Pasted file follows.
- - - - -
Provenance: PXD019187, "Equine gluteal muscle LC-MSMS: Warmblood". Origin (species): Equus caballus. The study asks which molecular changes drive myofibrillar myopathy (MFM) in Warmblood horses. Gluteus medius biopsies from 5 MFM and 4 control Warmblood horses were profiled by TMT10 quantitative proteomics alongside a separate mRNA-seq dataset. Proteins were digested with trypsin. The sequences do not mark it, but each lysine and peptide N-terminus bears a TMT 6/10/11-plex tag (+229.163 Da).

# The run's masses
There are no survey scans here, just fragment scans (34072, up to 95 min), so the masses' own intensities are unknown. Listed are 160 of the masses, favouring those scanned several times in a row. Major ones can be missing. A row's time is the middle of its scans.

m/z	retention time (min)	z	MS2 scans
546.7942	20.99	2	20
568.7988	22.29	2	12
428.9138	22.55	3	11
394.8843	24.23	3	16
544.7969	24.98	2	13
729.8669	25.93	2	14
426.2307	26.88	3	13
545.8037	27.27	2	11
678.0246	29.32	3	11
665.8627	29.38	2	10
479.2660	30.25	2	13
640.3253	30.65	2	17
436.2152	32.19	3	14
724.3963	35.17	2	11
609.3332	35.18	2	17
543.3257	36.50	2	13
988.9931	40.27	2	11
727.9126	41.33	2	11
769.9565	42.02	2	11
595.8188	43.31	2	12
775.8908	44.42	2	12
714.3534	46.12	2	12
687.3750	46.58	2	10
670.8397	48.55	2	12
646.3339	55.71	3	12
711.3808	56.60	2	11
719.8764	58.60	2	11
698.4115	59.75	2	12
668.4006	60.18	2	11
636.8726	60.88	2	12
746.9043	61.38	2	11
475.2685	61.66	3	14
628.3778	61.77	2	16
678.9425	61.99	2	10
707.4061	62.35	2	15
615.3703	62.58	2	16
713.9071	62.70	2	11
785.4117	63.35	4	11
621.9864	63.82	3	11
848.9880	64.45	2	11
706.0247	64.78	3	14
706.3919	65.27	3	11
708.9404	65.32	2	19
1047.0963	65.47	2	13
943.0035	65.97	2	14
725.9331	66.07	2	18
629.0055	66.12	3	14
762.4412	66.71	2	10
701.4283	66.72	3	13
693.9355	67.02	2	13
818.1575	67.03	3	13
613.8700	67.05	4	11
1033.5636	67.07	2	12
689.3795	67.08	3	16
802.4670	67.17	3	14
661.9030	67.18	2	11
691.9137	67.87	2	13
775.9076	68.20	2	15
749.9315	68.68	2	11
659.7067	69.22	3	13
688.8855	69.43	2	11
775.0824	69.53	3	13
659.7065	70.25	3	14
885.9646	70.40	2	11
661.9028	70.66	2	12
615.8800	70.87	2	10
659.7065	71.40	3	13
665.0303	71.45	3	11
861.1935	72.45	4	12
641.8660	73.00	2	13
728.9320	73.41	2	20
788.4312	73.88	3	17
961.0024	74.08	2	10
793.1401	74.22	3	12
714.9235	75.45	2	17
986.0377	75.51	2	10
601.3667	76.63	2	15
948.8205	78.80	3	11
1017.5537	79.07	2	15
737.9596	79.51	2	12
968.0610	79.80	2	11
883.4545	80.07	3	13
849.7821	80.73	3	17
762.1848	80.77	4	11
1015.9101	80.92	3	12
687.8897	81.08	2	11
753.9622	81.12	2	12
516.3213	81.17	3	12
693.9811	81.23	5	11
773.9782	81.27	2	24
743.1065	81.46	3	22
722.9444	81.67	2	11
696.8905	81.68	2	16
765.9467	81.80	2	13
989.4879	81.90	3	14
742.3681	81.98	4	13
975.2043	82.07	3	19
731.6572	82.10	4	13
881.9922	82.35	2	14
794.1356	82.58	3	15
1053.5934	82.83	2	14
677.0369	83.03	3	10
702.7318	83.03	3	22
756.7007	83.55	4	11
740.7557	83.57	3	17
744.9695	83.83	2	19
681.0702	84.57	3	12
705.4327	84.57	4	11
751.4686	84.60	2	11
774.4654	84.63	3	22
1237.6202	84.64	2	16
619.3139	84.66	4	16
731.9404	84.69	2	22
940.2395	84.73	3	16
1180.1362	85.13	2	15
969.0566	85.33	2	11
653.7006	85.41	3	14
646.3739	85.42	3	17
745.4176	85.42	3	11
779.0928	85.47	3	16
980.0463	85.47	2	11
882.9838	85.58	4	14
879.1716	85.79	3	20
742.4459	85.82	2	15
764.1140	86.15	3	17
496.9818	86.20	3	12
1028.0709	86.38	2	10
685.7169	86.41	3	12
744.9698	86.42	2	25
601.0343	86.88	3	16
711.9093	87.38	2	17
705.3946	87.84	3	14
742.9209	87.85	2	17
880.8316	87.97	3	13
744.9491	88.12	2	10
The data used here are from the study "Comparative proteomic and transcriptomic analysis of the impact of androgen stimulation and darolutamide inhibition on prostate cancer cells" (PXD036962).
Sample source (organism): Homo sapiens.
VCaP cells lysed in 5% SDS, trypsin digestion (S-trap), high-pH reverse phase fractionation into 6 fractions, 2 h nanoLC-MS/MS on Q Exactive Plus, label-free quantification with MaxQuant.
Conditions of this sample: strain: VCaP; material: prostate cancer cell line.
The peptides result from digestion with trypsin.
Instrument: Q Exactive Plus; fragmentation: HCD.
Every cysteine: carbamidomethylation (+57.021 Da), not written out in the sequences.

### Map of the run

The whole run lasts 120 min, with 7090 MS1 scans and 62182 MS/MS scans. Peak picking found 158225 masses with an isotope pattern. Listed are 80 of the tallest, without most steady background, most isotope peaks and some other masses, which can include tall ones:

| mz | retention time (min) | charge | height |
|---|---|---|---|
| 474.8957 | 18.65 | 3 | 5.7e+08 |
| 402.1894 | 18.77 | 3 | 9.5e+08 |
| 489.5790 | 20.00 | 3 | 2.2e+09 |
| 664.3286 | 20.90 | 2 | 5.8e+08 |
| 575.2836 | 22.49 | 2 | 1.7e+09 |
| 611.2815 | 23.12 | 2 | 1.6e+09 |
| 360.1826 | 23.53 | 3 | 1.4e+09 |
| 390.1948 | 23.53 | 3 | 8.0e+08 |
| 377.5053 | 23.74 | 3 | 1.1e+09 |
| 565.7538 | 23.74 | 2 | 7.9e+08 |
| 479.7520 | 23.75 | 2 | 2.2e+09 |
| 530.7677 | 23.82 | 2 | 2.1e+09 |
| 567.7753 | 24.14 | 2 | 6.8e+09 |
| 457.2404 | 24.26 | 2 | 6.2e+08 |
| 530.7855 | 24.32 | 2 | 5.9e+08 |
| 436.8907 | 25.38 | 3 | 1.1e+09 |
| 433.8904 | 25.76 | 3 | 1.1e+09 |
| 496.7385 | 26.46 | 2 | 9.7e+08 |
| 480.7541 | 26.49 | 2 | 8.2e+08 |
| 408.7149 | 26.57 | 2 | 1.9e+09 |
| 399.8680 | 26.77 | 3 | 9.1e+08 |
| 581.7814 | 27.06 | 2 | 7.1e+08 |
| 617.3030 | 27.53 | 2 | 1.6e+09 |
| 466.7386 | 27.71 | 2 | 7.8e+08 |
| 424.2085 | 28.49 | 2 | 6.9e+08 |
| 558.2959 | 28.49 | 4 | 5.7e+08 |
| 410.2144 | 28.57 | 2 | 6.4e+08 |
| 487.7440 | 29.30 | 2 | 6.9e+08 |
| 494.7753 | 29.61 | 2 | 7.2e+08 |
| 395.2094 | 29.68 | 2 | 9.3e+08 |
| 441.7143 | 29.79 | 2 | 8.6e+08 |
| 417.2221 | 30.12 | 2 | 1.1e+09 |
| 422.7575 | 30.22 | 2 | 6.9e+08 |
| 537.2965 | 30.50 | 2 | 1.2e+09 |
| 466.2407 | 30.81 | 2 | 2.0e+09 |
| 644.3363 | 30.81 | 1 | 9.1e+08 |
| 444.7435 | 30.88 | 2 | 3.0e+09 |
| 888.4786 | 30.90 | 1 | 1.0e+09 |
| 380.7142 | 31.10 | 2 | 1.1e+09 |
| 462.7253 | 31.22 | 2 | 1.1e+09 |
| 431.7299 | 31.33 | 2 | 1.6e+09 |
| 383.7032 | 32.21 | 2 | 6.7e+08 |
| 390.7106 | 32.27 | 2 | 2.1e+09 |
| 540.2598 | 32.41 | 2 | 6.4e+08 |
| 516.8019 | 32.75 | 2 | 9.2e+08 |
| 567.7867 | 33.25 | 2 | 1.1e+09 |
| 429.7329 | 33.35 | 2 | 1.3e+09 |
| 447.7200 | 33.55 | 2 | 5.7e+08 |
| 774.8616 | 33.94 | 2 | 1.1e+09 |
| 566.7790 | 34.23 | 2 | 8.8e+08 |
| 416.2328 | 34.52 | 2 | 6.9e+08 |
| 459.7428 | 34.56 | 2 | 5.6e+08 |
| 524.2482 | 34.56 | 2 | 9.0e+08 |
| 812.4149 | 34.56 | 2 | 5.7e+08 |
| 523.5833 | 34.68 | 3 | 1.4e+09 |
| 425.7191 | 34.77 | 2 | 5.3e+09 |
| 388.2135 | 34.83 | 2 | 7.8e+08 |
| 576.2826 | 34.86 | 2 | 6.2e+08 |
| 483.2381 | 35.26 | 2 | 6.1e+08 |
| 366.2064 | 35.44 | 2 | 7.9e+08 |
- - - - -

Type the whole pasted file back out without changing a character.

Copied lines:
Provenance: PXD019187, "Equine gluteal muscle LC-MSMS: Warmblood". Origin (species): Equus caballus. The study asks which molecular changes drive myofibrillar myopathy (MFM) in Warmblood horses. Gluteus medius biopsies from 5 MFM and 4 control Warmblood horses were profiled by TMT10 quantitative proteomics alongside a separate mRNA-seq dataset. Proteins were digested with trypsin. The sequences do not mark it, but each lysine and peptide N-terminus bears a TMT 6/10/11-plex tag (+229.163 Da).

# The run's masses
There are no survey scans here, just fragment scans (34072, up to 95 min), so the masses' own intensities are unknown. Listed are 160 of the masses, favouring those scanned several times in a row. Major ones can be missing. A row's time is the middle of its scans.

m/z	retention time (min)	z	MS2 scans
546.7942	20.99	2	20
568.7988	22.29	2	12
428.9138	22.55	3	11
394.8843	24.23	3	16
544.7969	24.98	2	13
729.8669	25.93	2	14
426.2307	26.88	3	13
545.8037	27.27	2	11
678.0246	29.32	3	11
665.8627	29.38	2	10
479.2660	30.25	2	13
640.3253	30.65	2	17
436.2152	32.19	3	14
724.3963	35.17	2	11
609.3332	35.18	2	17
543.3257	36.50	2	13
988.9931	40.27	2	11
727.9126	41.33	2	11
769.9565	42.02	2	11
595.8188	43.31	2	12
775.8908	44.42	2	12
714.3534	46.12	2	12
687.3750	46.58	2	10
670.8397	48.55	2	12
646.3339	55.71	3	12
711.3808	56.60	2	11
719.8764	58.60	2	11
698.4115	59.75	2	12
668.4006	60.18	2	11
636.8726	60.88	2	12
746.9043	61.38	2	11
475.2685	61.66	3	14
628.3778	61.77	2	16
678.9425	61.99	2	10
707.4061	62.35	2	15
615.3703	62.58	2	16
713.9071	62.70	2	11
785.4117	63.35	4	11
621.9864	63.82	3	11
848.9880	64.45	2	11
706.0247	64.78	3	14
706.3919	65.27	3	11
708.9404	65.32	2	19
1047.0963	65.47	2	13
943.0035	65.97	2	14
725.9331	66.07	2	18
629.0055	66.12	3	14
762.4412	66.71	2	10
701.4283	66.72	3	13
693.9355	67.02	2	13
818.1575	67.03	3	13
613.8700	67.05	4	11
1033.5636	67.07	2	12
689.3795	67.08	3	16
802.4670	67.17	3	14
661.9030	67.18	2	11
691.9137	67.87	2	13
775.9076	68.20	2	15
749.9315	68.68	2	11
659.7067	69.22	3	13
688.8855	69.43	2	11
775.0824	69.53	3	13
659.7065	70.25	3	14
885.9646	70.40	2	11
661.9028	70.66	2	12
615.8800	70.87	2	10
659.7065	71.40	3	13
665.0303	71.45	3	11
861.1935	72.45	4	12
641.8660	73.00	2	13
728.9320	73.41	2	20
788.4312	73.88	3	17
961.0024	74.08	2	10
793.1401	74.22	3	12
714.9235	75.45	2	17
986.0377	75.51	2	10
601.3667	76.63	2	15
948.8205	78.80	3	11
1017.5537	79.07	2	15
737.9596	79.51	2	12
968.0610	79.80	2	11
883.4545	80.07	3	13
849.7821	80.73	3	17
762.1848	80.77	4	11
1015.9101	80.92	3	12
687.8897	81.08	2	11
753.9622	81.12	2	12
516.3213	81.17	3	12
693.9811	81.23	5	11
773.9782	81.27	2	24
743.1065	81.46	3	22
722.9444	81.67	2	11
696.8905	81.68	2	16
765.9467	81.80	2	13
989.4879	81.90	3	14
742.3681	81.98	4	13
975.2043	82.07	3	19
731.6572	82.10	4	13
881.9922	82.35	2	14
794.1356	82.58	3	15
1053.5934	82.83	2	14
677.0369	83.03	3	10
702.7318	83.03	3	22
756.7007	83.55	4	11
740.7557	83.57	3	17
744.9695	83.83	2	19
681.0702	84.57	3	12
705.4327	84.57	4	11
751.4686	84.60	2	11
774.4654	84.63	3	22
1237.6202	84.64	2	16
619.3139	84.66	4	16
731.9404	84.69	2	22
940.2395	84.73	3	16
1180.1362	85.13	2	15
969.0566	85.33	2	11
653.7006	85.41	3	14
646.3739	85.42	3	17
745.4176	85.42	3	11
779.0928	85.47	3	16
980.0463	85.47	2	11
882.9838	85.58	4	14
879.1716	85.79	3	20
742.4459	85.82	2	15
764.1140	86.15	3	17
496.9818	86.20	3	12
1028.0709	86.38	2	10
685.7169	86.41	3	12
744.9698	86.42	2	25
601.0343	86.88	3	16
711.9093	87.38	2	17
705.3946	87.84	3	14
742.9209	87.85	2	17
880.8316	87.97	3	13
744.9491	88.12	2	10
The data used here are from the study "Comparative proteomic and transcriptomic analysis of the impact of androgen stimulation and darolutamide inhibition on prostate cancer cells" (PXD036962).
Sample source (organism): Homo sapiens.
VCaP cells lysed in 5% SDS, trypsin digestion (S-trap), high-pH reverse phase fractionation into 6 fractions, 2 h nanoLC-MS/MS on Q Exactive Plus, label-free quantification with MaxQuant.
Conditions of this sample: strain: VCaP; material: prostate cancer cell line.
The peptides result from digestion with trypsin.
Instrument: Q Exactive Plus; fragmentation: HCD.
Every cysteine: carbamidomethylation (+57.021 Da), not written out in the sequences.

### Map of the run

The whole run lasts 120 min, with 7090 MS1 scans and 62182 MS/MS scans. Peak picking found 158225 masses with an isotope pattern. Listed are 80 of the tallest, without most steady background, most isotope peaks and some other masses, which can include tall ones:

| mz | retention time (min) | charge | height |
|---|---|---|---|
| 474.8957 | 18.65 | 3 | 5.7e+08 |
| 402.1894 | 18.77 | 3 | 9.5e+08 |
| 489.5790 | 20.00 | 3 | 2.2e+09 |
| 664.3286 | 20.90 | 2 | 5.8e+08 |
| 575.2836 | 22.49 | 2 | 1.7e+09 |
| 611.2815 | 23.12 | 2 | 1.6e+09 |
| 360.1826 | 23.53 | 3 | 1.4e+09 |
| 390.1948 | 23.53 | 3 | 8.0e+08 |
| 377.5053 | 23.74 | 3 | 1.1e+09 |
| 565.7538 | 23.74 | 2 | 7.9e+08 |
| 479.7520 | 23.75 | 2 | 2.2e+09 |
| 530.7677 | 23.82 | 2 | 2.1e+09 |
| 567.7753 | 24.14 | 2 | 6.8e+09 |
| 457.2404 | 24.26 | 2 | 6.2e+08 |
| 530.7855 | 24.32 | 2 | 5.9e+08 |
| 436.8907 | 25.38 | 3 | 1.1e+09 |
| 433.8904 | 25.76 | 3 | 1.1e+09 |
| 496.7385 | 26.46 | 2 | 9.7e+08 |
| 480.7541 | 26.49 | 2 | 8.2e+08 |
| 408.7149 | 26.57 | 2 | 1.9e+09 |
| 399.8680 | 26.77 | 3 | 9.1e+08 |
| 581.7814 | 27.06 | 2 | 7.1e+08 |
| 617.3030 | 27.53 | 2 | 1.6e+09 |
| 466.7386 | 27.71 | 2 | 7.8e+08 |
| 424.2085 | 28.49 | 2 | 6.9e+08 |
| 558.2959 | 28.49 | 4 | 5.7e+08 |
| 410.2144 | 28.57 | 2 | 6.4e+08 |
| 487.7440 | 29.30 | 2 | 6.9e+08 |
| 494.7753 | 29.61 | 2 | 7.2e+08 |
| 395.2094 | 29.68 | 2 | 9.3e+08 |
| 441.7143 | 29.79 | 2 | 8.6e+08 |
| 417.2221 | 30.12 | 2 | 1.1e+09 |
| 422.7575 | 30.22 | 2 | 6.9e+08 |
| 537.2965 | 30.50 | 2 | 1.2e+09 |
| 466.2407 | 30.81 | 2 | 2.0e+09 |
| 644.3363 | 30.81 | 1 | 9.1e+08 |
| 444.7435 | 30.88 | 2 | 3.0e+09 |
| 888.4786 | 30.90 | 1 | 1.0e+09 |
| 380.7142 | 31.10 | 2 | 1.1e+09 |
| 462.7253 | 31.22 | 2 | 1.1e+09 |
| 431.7299 | 31.33 | 2 | 1.6e+09 |
| 383.7032 | 32.21 | 2 | 6.7e+08 |
| 390.7106 | 32.27 | 2 | 2.1e+09 |
| 540.2598 | 32.41 | 2 | 6.4e+08 |
| 516.8019 | 32.75 | 2 | 9.2e+08 |
| 567.7867 | 33.25 | 2 | 1.1e+09 |
| 429.7329 | 33.35 | 2 | 1.3e+09 |
| 447.7200 | 33.55 | 2 | 5.7e+08 |
| 774.8616 | 33.94 | 2 | 1.1e+09 |
| 566.7790 | 34.23 | 2 | 8.8e+08 |
| 416.2328 | 34.52 | 2 | 6.9e+08 |
| 459.7428 | 34.56 | 2 | 5.6e+08 |
| 524.2482 | 34.56 | 2 | 9.0e+08 |
| 812.4149 | 34.56 | 2 | 5.7e+08 |
| 523.5833 | 34.68 | 3 | 1.4e+09 |
| 425.7191 | 34.77 | 2 | 5.3e+09 |
| 388.2135 | 34.83 | 2 | 7.8e+08 |
| 576.2826 | 34.86 | 2 | 6.2e+08 |
| 483.2381 | 35.26 | 2 | 6.1e+08 |
| 366.2064 | 35.44 | 2 | 7.9e+08 |